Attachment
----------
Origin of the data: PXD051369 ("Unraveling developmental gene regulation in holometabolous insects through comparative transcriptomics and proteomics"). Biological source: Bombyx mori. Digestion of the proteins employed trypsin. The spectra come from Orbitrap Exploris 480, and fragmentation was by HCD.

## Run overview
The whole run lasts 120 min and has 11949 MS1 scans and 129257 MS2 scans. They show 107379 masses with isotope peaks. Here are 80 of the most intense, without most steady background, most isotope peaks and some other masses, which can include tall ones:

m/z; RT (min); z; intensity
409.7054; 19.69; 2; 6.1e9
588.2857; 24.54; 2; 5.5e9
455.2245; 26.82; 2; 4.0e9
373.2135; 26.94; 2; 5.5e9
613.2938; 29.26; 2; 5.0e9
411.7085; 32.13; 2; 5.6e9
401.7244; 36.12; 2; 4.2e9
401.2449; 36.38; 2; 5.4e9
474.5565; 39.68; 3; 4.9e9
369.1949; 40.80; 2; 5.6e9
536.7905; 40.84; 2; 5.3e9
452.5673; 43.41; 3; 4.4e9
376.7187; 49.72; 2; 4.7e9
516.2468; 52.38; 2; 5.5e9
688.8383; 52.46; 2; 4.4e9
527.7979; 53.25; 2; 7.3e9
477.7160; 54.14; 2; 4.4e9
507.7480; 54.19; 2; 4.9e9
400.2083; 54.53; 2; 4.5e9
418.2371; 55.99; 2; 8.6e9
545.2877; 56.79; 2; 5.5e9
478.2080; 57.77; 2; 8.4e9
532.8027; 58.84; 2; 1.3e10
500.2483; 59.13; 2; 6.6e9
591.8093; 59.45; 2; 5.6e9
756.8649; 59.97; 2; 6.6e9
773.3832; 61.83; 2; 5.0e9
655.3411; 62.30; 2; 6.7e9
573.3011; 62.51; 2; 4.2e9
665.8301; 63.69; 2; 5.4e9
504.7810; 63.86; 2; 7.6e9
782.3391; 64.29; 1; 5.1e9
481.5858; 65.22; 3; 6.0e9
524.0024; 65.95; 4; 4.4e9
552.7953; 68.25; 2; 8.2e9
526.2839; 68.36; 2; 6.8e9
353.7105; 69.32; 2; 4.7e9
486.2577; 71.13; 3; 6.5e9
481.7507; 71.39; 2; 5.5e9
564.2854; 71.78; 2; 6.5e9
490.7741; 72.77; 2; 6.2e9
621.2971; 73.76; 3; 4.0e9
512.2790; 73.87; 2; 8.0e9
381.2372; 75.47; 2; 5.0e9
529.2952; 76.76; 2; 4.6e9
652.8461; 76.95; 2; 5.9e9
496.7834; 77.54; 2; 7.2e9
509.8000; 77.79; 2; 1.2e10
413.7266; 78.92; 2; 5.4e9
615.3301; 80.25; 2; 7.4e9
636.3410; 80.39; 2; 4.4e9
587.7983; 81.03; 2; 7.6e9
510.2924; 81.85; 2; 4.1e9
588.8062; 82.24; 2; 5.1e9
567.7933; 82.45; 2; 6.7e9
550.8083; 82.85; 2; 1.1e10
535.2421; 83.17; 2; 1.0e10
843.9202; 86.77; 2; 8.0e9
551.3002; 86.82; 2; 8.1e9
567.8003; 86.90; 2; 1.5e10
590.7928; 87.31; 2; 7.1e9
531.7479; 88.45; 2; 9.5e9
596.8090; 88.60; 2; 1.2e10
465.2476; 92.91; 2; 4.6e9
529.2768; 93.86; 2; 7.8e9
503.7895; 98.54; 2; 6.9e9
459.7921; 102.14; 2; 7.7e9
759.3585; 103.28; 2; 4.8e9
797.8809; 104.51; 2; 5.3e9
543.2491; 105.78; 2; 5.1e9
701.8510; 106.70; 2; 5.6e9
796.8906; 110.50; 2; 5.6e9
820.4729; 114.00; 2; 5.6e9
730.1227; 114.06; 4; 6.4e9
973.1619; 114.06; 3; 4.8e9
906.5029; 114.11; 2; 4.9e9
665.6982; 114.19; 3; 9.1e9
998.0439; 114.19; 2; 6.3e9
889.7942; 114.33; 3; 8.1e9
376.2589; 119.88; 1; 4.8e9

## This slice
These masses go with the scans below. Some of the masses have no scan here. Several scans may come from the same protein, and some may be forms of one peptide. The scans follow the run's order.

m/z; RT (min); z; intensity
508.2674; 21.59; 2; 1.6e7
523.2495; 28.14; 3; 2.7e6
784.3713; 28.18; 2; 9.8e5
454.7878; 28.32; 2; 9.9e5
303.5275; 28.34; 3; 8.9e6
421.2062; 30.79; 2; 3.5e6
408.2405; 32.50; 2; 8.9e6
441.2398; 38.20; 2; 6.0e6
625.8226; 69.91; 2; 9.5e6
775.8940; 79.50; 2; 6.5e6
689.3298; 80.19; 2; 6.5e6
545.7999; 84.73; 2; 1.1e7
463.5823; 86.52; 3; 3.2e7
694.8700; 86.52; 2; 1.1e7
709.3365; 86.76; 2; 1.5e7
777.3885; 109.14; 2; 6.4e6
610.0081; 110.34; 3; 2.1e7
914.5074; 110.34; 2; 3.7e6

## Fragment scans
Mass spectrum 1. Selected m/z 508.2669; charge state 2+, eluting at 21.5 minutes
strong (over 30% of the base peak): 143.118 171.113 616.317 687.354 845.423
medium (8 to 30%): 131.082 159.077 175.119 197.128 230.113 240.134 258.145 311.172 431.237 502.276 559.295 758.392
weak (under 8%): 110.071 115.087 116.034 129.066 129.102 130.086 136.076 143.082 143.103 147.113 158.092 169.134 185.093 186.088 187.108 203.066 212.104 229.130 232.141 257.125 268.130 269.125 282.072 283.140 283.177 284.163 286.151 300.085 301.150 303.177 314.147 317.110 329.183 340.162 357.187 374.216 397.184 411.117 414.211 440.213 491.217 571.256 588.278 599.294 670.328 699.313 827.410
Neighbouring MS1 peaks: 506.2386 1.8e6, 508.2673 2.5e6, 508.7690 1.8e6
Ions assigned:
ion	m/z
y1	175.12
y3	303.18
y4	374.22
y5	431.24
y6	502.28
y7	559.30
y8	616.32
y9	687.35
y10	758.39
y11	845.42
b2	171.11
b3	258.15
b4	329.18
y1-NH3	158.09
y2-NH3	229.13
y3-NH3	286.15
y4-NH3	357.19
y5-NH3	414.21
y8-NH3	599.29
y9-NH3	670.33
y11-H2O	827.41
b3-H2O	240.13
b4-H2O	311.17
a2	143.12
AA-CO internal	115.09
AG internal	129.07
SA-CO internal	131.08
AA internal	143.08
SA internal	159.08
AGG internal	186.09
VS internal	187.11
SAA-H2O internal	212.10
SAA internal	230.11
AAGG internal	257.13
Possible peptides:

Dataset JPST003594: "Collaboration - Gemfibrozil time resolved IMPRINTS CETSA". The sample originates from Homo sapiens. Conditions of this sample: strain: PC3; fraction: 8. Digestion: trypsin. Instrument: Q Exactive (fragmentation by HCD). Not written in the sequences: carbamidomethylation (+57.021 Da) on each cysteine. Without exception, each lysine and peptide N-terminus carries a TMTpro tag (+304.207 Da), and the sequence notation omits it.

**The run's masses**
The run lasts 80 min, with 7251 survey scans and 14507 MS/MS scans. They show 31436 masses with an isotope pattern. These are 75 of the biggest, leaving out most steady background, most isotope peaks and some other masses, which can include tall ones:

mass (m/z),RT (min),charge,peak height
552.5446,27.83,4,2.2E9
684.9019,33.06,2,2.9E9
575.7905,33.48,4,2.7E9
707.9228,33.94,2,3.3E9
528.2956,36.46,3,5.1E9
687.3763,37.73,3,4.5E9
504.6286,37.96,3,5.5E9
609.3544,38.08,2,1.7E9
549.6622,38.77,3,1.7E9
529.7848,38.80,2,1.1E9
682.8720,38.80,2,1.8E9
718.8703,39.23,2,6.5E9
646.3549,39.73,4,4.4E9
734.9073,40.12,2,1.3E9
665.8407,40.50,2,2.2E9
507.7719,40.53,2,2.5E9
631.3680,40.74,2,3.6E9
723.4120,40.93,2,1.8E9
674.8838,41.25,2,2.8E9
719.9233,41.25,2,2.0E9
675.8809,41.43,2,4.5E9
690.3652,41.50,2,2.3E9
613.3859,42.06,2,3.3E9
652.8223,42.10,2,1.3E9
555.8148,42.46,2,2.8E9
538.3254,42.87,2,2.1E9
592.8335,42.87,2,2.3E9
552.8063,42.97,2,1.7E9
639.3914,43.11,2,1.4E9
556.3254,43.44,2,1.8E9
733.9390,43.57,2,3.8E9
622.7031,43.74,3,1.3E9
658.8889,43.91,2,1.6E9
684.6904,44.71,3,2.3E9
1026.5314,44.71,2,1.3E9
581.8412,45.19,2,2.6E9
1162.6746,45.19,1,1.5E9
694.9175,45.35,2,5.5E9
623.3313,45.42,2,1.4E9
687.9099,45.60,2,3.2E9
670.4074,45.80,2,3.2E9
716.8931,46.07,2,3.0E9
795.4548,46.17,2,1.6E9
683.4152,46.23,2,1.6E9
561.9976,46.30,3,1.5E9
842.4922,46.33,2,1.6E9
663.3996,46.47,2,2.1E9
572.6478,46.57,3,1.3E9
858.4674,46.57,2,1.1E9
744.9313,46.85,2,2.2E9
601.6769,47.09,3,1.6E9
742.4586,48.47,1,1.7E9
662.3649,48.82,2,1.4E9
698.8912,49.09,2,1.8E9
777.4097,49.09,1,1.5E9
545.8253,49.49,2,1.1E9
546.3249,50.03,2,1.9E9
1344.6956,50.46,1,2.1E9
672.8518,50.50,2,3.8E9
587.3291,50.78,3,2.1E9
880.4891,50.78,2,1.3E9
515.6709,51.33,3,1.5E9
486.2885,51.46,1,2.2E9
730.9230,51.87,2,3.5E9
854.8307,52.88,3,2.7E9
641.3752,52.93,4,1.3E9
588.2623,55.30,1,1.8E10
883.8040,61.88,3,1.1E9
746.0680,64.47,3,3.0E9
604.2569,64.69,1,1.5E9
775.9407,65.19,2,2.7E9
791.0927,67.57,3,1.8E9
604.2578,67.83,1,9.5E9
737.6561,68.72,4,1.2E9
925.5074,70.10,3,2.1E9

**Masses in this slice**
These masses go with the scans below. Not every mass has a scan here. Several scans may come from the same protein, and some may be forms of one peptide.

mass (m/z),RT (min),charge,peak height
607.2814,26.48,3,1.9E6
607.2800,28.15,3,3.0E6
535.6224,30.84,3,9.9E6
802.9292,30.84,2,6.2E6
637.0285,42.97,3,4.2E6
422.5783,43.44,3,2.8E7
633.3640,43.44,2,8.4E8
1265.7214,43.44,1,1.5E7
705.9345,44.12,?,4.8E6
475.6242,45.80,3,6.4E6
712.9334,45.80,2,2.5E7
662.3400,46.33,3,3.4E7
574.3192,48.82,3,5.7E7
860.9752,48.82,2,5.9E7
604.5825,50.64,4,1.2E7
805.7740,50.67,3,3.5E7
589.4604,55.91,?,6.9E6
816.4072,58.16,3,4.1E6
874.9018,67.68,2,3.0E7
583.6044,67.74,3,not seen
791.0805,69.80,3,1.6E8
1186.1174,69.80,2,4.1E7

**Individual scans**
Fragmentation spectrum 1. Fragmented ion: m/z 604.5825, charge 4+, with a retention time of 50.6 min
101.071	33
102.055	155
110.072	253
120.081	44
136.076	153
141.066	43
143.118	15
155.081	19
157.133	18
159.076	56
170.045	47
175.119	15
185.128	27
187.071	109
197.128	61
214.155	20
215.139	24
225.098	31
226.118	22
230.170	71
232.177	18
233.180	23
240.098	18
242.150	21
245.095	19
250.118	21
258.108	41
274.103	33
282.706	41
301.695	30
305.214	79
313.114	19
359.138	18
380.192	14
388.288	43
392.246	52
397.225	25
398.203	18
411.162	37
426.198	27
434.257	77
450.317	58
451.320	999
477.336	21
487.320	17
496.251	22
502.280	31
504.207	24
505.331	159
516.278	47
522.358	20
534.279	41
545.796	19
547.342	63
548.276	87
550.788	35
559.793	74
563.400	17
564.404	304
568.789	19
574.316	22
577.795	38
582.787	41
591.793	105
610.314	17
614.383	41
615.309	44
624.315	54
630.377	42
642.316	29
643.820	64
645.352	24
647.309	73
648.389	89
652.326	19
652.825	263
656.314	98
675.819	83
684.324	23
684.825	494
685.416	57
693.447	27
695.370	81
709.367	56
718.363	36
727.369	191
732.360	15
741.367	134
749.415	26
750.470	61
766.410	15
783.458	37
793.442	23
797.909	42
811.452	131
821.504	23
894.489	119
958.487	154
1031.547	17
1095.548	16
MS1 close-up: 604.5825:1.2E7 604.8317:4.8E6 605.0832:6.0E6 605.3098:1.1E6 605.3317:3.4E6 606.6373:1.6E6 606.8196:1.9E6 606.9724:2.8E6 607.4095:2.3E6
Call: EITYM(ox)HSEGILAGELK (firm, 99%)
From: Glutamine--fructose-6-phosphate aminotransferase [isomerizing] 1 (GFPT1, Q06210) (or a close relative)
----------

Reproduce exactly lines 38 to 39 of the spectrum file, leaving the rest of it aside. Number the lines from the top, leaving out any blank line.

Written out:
524.0024; 65.95; 4; 4.4e9
552.7953; 68.25; 2; 8.2e9